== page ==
Perpetuating harms from isolation among older adults with cognitive impairment: Observed discrepancies in homecare service documentation, assessment and approval practices 11 Medical and Health Sciences 1117 Public Health and Health Services
Journal article, Peer reviewed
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Original versionNilsson, I., Luborsky, M., Rosenberg, L., Sandberg, L., Boström, A.-M., & Borell, L. (2018). Perpetuating harms from isolation among older adults with cognitive impairment: observed discrepancies in homecare service documentation, assessment and approval practices. BMC Health Services Research, 18(1), 1-9. 10.1186/s12913-018-3616-6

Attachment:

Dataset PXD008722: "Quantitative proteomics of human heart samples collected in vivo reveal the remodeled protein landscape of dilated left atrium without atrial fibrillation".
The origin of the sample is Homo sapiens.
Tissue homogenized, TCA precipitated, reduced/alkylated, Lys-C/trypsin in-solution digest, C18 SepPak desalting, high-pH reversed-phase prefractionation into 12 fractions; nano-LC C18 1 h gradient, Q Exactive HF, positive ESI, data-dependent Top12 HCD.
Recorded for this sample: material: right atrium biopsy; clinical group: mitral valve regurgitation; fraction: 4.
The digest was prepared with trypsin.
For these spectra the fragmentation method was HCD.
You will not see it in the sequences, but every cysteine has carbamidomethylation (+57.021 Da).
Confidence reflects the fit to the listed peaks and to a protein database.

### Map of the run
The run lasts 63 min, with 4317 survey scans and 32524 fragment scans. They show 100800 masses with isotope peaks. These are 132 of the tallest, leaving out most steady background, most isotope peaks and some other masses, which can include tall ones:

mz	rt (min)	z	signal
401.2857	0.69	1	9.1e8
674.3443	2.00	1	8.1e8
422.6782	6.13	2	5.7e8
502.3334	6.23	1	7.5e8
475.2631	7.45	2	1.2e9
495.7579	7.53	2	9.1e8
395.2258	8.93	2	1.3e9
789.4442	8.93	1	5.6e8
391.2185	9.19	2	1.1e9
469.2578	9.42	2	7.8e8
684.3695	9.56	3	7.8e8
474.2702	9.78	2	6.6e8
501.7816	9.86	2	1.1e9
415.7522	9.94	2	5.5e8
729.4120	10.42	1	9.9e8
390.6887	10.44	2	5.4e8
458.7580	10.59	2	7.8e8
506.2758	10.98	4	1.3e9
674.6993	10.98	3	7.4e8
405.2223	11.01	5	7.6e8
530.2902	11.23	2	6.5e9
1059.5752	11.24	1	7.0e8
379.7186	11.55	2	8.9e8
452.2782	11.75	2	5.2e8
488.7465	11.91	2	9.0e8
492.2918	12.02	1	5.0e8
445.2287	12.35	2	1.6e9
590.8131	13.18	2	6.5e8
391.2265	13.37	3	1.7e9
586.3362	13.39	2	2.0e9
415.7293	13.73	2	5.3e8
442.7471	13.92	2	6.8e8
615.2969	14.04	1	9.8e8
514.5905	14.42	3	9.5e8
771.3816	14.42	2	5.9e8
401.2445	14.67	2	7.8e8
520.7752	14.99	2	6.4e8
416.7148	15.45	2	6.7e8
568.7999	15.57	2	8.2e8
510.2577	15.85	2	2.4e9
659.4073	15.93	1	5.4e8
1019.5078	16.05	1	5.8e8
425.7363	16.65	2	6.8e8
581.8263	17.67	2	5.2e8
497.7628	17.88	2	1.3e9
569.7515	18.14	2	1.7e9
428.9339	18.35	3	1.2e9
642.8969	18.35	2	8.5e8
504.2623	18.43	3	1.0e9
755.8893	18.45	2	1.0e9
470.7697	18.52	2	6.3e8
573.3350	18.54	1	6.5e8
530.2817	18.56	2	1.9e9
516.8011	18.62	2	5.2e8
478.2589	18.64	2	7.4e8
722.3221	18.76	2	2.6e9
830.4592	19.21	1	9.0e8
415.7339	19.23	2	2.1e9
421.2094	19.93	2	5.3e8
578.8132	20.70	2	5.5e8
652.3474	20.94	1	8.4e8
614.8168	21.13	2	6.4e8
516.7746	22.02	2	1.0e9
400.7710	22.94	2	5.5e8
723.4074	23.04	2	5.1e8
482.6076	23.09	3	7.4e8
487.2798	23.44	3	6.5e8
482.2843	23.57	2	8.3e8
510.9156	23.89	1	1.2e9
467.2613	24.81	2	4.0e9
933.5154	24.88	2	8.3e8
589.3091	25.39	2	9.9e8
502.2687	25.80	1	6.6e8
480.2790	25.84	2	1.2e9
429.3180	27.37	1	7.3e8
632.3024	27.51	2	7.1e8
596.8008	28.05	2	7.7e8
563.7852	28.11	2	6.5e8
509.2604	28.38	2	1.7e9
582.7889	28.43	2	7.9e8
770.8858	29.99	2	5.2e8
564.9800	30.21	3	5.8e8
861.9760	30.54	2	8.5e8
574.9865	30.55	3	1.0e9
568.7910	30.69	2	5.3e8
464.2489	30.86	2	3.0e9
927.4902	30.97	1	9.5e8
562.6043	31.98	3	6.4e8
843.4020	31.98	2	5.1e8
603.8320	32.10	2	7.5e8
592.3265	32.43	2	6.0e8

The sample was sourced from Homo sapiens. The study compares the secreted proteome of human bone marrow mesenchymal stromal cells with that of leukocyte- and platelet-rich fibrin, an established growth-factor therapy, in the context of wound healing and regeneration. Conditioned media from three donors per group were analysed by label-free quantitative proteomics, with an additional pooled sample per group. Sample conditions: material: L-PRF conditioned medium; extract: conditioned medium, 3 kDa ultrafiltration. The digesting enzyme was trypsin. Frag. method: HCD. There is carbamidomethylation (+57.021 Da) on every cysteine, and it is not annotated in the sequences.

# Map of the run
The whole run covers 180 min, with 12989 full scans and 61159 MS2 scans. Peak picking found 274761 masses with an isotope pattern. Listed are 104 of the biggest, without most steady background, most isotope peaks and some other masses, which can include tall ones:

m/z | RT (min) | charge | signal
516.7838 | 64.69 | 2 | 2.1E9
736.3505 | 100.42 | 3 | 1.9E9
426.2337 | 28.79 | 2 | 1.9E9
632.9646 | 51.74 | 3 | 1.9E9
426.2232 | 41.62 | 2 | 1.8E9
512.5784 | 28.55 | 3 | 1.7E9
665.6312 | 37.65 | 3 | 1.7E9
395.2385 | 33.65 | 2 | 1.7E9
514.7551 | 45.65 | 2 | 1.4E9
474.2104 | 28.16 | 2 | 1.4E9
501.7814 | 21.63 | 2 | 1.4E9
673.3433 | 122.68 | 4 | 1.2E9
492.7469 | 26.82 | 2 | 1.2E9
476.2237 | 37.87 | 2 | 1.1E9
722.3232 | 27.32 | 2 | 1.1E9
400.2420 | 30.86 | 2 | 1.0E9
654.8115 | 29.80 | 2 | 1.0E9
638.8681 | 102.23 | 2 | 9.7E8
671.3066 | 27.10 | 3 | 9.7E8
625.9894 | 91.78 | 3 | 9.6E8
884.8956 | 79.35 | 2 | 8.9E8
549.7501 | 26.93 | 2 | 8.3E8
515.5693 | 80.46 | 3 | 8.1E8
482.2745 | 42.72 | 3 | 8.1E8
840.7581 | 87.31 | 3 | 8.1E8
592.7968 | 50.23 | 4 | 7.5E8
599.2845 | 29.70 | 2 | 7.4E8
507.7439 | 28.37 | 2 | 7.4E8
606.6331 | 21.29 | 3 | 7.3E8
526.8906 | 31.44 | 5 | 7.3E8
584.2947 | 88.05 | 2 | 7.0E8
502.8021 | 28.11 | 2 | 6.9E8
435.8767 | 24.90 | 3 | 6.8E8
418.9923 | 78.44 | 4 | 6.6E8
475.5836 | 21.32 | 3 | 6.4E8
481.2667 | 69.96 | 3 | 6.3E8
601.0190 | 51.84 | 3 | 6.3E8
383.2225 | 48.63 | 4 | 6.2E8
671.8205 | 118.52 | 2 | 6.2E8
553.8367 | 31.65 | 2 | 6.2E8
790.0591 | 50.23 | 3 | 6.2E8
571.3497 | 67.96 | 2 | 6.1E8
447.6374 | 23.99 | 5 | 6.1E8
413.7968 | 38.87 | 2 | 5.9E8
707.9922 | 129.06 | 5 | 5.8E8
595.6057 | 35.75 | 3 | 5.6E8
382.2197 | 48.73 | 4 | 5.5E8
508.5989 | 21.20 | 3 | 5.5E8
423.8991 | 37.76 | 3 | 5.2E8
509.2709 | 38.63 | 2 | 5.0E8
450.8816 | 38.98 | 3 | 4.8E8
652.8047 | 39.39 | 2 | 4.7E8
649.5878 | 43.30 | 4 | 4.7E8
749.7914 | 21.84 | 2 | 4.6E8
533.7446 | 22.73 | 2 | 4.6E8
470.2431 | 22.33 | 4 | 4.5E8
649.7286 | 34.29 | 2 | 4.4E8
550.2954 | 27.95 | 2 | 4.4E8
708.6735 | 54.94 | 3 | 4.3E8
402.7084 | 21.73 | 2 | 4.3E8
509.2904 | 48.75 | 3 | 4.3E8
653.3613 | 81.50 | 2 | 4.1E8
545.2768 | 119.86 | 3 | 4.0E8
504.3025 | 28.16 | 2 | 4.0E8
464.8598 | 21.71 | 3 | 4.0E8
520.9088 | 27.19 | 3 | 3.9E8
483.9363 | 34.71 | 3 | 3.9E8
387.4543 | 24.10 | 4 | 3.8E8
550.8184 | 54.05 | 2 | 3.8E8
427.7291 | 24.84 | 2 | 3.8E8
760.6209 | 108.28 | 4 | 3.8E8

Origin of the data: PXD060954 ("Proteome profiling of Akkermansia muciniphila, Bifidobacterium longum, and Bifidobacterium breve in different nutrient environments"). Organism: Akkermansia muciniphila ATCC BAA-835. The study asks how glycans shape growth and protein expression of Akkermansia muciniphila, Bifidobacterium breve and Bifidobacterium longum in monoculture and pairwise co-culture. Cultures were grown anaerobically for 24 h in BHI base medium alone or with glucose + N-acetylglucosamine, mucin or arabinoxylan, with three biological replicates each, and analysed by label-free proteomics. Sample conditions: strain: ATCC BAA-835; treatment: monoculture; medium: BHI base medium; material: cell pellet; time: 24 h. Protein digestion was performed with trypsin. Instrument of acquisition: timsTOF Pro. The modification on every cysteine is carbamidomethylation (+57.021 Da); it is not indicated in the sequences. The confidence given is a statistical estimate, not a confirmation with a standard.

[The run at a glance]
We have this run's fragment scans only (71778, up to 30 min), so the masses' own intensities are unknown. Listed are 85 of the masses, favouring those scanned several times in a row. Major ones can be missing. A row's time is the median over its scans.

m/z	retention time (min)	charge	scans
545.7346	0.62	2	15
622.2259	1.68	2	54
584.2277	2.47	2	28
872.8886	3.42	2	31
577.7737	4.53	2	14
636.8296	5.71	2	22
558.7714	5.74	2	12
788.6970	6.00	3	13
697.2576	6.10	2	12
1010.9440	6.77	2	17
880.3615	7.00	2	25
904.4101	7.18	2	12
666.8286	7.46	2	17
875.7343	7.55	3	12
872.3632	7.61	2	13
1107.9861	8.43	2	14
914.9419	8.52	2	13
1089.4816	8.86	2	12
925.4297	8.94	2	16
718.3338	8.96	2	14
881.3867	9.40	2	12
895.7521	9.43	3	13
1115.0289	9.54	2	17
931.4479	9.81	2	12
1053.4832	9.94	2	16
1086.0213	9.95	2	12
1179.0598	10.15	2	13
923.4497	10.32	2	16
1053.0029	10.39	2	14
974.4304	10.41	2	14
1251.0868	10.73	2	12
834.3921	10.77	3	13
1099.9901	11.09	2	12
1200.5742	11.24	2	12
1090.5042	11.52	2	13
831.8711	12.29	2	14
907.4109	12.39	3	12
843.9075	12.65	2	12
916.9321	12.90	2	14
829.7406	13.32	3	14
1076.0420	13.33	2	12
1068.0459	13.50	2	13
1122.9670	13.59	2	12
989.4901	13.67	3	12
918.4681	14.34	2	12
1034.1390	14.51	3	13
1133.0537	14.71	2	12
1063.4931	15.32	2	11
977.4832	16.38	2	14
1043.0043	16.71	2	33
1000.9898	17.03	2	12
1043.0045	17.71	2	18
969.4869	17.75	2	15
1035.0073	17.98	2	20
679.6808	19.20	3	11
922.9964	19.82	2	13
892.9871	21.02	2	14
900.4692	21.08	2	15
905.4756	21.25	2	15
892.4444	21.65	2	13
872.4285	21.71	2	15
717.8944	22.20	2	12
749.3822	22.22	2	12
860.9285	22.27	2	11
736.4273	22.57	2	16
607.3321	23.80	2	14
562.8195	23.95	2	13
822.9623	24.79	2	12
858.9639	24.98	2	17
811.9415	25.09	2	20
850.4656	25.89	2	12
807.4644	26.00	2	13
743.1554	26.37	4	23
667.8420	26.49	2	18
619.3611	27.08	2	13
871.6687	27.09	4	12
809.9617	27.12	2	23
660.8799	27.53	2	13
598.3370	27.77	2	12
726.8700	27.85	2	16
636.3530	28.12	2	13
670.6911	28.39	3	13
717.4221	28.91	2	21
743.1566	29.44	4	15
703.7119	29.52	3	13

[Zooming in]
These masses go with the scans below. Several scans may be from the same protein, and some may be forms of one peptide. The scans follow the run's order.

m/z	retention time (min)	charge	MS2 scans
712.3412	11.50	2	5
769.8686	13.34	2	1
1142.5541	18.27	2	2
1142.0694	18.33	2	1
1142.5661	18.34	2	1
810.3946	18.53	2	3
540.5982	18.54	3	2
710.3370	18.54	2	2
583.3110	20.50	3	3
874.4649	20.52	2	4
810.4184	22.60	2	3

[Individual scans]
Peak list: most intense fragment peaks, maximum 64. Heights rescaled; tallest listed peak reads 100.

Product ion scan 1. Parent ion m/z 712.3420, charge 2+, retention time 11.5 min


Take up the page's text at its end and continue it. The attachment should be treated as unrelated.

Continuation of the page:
Older persons with cognitive impairment (CI) risk social isolation. Strong evidence shows that perceived loneliness, or inadequate social networks, triggers and increases health problems. How homecare systems address social participation remains unknown; anecdotal data suggests there are significant gaps. This study’s objective was to identify and describe how the assessors of homecare needs document social participation among persons with CI and how their documentation corresponds with the services actually provided to meet social needs. The research questions were: How and what kinds of social participation needs are documented on need assessment forms? What types of homecare services (with a social focus) are documented and approved? How are specified needs in social participation profiles addressed by a homecare service? Methods Descriptive data from need assessment forms and their attached care plans for all applicants aged 65+ were collected during a 2 month period from a large homecare agency serving a municipality in Sweden. Persons with documented CI (n = 43) in the group were identified. Qualitative data analysis was conducted to examine the research questions. Results Social participation factors were not documented consistently. The relationship between recognition of limitations to social participation and approval of service eligibility was not consistent. Social participation was designated by references to social status, sometimes by social network size, and occasionally by limitations to social participation. The range of approved homecare services (with social focus) covered services such as day care center visits or companionship. Three profiles of social participation were identified: clients with, (a) no participation limitations; (b) potential limitations; and (c) marked limitations. Conclusion Given the known health harms from social isolation and the high risk of isolation among older persons with CI, this novel study’s documentation of inadequate and inconsistent information in homecare social need assessments and services is sobering. The findings suggest a pressing need for initiatives to formulate best practices and standards to ensure alignment of care service systems to the health needs of the growing group of aging individuals with CI.